User Guide: Data Science/Machine Learning Platform (DSMLP)

A service of ITS/Educational Technology Services

http://go.ucsd.edu/2CZladZ

Introduction

UCSD’s DSMLP instructional GPU cluster, a service of ITS/Educational Technology Services (formerly ACMS), provides students in all disciplines/divisions access to 80+ modern GPUs running on 10 physical hardware nodes located at SDSC.  Funding for the cluster was provided by ITS, JSOE, and CogSci departments.

DSMLP jobs are executed in the form of Docker “containers” - these are essentially lightweight virtual machines, each assigned dedicated CPU, RAM, and GPU hardware, and each well isolated from other users’ processes.     The  Kubernetes container management/orchestration system routes users’ containers onto compute nodes, monitors performance, and applies resource limits/quotas as appropriate.  

Please be considerate and terminate idle containers:  while containers share system RAM and CPU resources under the standard Linux/Unix model, the cluster’s 80 GPU cards are assigned to users on an exclusive basis.  When attached to a container they become unusable by others even if completely idle.     

To report problems with DSMLP, or to request assistance, please contact the ITS Service Desk, via email to servicedesk@ucsd.edu, or via phone/walk-in at the AP&M service desk.   Your instructor or TA will be your best resource for course-specific questions.  

Access to the “ieng6” front-end/submission node

Launching a Container

Bash shell / Command Line

Jupyter/Python Notebooks

Monitoring Resource Usage within Jupyter/Python Notebooks

Container Run Time Limits

Container Termination Messages

Data Storage / Datasets

Standard Datasets

File Transfer

Copying Data Into the Cluster: from an ieng6 home directory

Copying Data Into the Cluster: SFTP from your computer

Copying Data Into the Cluster: rsync

Customization of the Container Environment

Adjusting CPU/GPU/RAM limits

Alternate Docker Images

Launch Script Command-line Options

Custom Python Packages (Anaconda/PIP)

Background Execution / Long-Running Jobs

Common CUDA Run-Time Error Messages

(59) device-side assert

(2) out of memory

(30) unknown error

Monitoring Cluster Status

Hardware Specifications

Example of a PyTorch Session

Access to the “ieng6” front-end/submission node

To start a Pod (container),  first login via SSH to the ITS/ETS “dsmlp-login.ucsd.edu" Linux server.  (You may also use "ieng6.ucsd.edu" if you have been given an account there.)  These systems act as front-end/submission nodes for our cluster; computation is handled elsewhere.

ITS/ETS will provide instructors with login information for Instructor, TA, and student-test accounts for the courses.

Students should login to the front-end nodes using either their UCSD email username (e.g. ‘jsmith’), or in some cases, a “course specific” account, e.g. “cs253wXX" for CSE253, Winter 2018.     Consult the ITS/ETS Account Lookup Tool for instructions on activating course specific accounts.  UCSD Extension/Concurrent Enrollment students: see Extension for a course account token, then complete the ITS/ETS Concurrent Enrollment Computer Account form.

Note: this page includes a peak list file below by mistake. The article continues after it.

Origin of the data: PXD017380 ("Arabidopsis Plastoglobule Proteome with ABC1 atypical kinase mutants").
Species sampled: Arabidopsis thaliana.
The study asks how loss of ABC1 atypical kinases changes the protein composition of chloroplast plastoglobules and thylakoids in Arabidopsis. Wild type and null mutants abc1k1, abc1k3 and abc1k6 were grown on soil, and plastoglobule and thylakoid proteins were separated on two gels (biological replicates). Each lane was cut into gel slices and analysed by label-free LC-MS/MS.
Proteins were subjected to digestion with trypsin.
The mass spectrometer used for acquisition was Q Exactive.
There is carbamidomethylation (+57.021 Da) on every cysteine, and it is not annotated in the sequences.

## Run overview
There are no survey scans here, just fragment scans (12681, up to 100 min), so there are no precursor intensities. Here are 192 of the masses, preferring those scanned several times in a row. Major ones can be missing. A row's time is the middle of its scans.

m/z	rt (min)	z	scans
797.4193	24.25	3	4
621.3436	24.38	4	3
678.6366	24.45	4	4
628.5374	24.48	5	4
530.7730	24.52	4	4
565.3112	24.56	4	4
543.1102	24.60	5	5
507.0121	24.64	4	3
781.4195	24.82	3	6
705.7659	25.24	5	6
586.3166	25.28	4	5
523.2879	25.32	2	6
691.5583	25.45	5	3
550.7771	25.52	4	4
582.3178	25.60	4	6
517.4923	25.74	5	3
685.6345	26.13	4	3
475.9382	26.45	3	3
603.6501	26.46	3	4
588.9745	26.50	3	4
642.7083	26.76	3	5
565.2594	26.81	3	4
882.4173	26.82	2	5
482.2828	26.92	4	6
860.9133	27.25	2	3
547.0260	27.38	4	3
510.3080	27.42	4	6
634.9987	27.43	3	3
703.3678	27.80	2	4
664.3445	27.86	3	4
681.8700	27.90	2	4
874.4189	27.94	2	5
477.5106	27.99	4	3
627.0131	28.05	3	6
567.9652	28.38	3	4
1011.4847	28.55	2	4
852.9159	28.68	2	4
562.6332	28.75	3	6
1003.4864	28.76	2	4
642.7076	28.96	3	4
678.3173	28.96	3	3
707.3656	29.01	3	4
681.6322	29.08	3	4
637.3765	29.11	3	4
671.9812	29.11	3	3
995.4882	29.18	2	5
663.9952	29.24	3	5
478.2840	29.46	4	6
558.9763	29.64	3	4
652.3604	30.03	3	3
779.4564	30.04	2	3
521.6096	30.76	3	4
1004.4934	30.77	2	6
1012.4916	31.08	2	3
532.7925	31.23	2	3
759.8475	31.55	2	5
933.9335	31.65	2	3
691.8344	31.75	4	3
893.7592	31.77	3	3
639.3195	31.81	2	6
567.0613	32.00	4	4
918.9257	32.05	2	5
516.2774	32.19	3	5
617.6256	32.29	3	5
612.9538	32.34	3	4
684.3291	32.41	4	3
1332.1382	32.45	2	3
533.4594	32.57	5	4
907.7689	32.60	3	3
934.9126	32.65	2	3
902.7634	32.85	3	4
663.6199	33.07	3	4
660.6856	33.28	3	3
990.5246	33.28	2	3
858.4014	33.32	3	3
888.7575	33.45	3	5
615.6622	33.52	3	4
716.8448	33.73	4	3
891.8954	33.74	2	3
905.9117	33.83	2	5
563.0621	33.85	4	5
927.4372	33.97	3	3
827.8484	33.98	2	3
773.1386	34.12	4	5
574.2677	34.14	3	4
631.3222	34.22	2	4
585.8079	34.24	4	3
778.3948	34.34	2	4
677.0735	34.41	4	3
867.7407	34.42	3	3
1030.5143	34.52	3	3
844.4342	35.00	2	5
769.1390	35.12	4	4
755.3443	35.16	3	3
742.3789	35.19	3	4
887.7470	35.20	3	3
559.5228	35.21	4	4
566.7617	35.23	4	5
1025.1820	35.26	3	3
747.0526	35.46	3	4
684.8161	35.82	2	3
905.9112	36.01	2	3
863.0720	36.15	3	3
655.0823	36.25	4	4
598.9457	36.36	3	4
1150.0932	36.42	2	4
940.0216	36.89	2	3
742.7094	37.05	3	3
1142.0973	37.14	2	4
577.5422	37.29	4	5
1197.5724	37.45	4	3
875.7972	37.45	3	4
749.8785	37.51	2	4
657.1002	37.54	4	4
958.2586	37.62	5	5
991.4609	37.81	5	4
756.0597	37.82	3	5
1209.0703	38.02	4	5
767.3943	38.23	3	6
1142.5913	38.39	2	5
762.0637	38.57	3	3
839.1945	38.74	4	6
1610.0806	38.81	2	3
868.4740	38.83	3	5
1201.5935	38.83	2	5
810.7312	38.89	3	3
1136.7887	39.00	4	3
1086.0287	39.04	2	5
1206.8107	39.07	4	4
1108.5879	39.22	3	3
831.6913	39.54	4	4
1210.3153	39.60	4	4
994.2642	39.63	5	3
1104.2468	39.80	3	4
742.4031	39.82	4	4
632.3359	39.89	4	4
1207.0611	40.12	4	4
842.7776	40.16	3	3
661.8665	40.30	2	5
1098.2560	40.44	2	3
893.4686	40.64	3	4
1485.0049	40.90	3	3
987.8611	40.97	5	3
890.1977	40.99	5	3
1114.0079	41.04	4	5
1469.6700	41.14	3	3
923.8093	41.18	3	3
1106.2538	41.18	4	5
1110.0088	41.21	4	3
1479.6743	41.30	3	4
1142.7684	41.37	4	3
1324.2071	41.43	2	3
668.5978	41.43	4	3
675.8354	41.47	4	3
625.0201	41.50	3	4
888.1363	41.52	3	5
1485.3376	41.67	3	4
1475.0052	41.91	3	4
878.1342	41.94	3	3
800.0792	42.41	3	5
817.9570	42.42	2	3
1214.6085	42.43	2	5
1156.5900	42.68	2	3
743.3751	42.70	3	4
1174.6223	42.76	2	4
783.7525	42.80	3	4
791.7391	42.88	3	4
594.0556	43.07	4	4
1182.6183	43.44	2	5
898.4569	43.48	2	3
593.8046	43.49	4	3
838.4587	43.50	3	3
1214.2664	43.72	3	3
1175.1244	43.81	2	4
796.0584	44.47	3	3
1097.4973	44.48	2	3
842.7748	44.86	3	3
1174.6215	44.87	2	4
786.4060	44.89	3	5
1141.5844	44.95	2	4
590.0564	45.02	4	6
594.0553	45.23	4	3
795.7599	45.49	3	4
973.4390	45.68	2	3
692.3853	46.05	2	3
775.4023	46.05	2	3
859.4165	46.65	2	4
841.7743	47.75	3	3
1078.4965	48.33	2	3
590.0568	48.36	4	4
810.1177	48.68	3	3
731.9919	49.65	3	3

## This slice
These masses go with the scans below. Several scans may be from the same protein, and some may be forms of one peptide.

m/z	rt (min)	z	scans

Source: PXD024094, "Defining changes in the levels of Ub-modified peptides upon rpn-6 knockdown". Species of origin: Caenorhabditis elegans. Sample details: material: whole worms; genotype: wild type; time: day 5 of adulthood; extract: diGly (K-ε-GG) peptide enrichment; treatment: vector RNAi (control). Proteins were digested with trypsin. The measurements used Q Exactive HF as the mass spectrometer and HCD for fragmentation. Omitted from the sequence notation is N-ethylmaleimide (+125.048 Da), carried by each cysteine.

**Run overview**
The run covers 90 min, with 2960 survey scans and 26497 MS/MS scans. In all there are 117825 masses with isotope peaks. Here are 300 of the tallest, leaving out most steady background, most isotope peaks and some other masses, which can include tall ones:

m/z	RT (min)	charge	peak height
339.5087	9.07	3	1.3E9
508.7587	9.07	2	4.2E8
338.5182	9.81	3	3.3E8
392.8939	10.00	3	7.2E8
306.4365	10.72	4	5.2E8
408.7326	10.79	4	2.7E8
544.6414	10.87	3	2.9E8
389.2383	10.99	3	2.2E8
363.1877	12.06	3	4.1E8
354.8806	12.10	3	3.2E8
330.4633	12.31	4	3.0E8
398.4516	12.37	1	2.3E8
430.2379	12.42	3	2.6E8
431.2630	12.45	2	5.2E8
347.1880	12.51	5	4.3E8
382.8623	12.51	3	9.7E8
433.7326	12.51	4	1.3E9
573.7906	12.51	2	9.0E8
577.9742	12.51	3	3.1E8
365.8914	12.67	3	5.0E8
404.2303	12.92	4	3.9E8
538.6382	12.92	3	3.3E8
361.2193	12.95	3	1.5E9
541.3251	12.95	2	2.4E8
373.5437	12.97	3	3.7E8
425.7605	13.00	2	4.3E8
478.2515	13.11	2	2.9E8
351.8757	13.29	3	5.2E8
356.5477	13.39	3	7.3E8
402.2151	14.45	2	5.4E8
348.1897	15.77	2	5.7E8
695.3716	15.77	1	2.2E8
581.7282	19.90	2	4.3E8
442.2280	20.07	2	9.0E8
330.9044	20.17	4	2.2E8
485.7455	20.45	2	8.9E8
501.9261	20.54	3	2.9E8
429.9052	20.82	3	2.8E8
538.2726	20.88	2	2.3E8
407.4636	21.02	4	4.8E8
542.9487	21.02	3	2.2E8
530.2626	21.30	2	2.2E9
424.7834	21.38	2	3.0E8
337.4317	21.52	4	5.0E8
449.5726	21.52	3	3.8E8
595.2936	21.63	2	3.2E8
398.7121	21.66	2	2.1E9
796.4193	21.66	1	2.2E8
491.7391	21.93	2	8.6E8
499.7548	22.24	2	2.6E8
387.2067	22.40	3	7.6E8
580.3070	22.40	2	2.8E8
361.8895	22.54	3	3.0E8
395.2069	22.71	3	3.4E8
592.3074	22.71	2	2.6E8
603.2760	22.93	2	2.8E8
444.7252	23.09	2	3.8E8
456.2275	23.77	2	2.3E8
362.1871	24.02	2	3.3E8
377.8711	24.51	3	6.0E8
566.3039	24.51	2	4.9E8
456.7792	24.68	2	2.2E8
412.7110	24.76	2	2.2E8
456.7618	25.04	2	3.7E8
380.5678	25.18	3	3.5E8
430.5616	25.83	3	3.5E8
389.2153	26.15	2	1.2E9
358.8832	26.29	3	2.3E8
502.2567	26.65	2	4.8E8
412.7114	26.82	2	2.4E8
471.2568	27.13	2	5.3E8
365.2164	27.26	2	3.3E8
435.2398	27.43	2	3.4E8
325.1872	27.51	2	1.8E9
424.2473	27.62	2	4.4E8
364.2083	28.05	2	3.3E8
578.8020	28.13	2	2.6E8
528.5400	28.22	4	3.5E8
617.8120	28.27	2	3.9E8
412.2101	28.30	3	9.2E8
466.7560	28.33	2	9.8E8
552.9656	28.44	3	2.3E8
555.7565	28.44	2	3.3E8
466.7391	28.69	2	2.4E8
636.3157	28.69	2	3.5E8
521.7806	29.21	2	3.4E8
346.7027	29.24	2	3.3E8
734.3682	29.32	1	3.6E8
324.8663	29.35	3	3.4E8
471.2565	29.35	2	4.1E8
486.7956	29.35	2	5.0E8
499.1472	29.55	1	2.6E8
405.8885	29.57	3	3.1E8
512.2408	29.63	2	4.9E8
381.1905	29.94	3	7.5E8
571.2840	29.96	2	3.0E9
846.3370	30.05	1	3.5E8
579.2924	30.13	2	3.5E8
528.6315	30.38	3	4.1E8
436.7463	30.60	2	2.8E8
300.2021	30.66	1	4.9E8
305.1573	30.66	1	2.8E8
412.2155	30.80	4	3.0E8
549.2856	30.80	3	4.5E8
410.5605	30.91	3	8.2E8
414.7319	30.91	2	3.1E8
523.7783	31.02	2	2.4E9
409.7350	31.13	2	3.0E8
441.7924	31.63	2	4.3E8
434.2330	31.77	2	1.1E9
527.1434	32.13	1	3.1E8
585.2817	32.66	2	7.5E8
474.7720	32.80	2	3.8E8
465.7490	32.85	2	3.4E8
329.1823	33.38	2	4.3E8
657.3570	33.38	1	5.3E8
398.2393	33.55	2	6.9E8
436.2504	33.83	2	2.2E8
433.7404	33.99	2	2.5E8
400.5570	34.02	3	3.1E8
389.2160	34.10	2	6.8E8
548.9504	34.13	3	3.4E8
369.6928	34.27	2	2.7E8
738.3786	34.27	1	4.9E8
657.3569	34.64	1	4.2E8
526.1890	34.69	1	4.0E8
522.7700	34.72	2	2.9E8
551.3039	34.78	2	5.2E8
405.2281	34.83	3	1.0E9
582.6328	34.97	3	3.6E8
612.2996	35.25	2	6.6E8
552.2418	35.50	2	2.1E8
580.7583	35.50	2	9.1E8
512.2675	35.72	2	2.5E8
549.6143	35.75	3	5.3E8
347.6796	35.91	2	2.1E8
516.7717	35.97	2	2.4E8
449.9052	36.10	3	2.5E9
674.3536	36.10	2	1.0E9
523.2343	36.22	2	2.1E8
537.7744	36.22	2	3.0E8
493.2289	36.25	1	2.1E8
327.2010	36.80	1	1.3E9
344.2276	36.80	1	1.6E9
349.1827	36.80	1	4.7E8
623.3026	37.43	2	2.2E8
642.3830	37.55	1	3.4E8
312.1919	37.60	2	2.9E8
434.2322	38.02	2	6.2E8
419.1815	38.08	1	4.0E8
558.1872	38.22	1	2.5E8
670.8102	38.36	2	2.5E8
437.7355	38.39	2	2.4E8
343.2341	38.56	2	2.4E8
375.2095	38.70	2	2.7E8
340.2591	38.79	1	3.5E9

Students logging in to 'ieng6' with their UCSD username (e.g. 'jsmith') must use the 'prep' command to activate their course environment and gain access to the GPU tools.  Select the relevant option from the menu (e.g. cs253w, cs291w).

('prep' is implicit on 'dsmlp-login', or when using a course-specific account on ieng6.)

Assistance with sign-on to the front-end nodes may be obtained from the ITS Service Desk, via email to servicedesk@ucsd.edu, or via phone/walk-in at the AP&M service desk.  Your instructor or TA will be your best resource for course-specific questions.  

Launching a Container

After signing-on to the front-end node,  you may start a Pod/container using either of the following commands:

Launch Script

Description

#GPU

#CPU

RAM

launch-scipy-ml.sh

Python 3.6, PyTorch 1.0.1, TensorFlow 1.12.0 (WI19, replaces ets-pytorch)

0

2

8

launch-scipy-ml-gpu.sh

1

4

16

Docker container image and CPU/GPU/RAM settings are all configurable; see the “Customization” and "Launch Script Command-line Options" sections below.

We encourage you to use non-GPU (CPU-only) containers until your code is fully tested and a simple training run is successful.  ( PyTorch, Tensorflow, and Caffe toolkits can easily switch between CPU and GPU.)

Once started, containers can provide Bash (shell/command-line), as well as Jupyter/Python Notebook environments.

Bash shell / Command Line

The predefined launch scripts initiate an interactive Bash shell similar to ‘ssh’; containers terminate when this interactive shell exits.   Our ‘pytorch’ image includes the GNU Screen utility, which may be used to manage multiple terminal sessions in a window-like manner.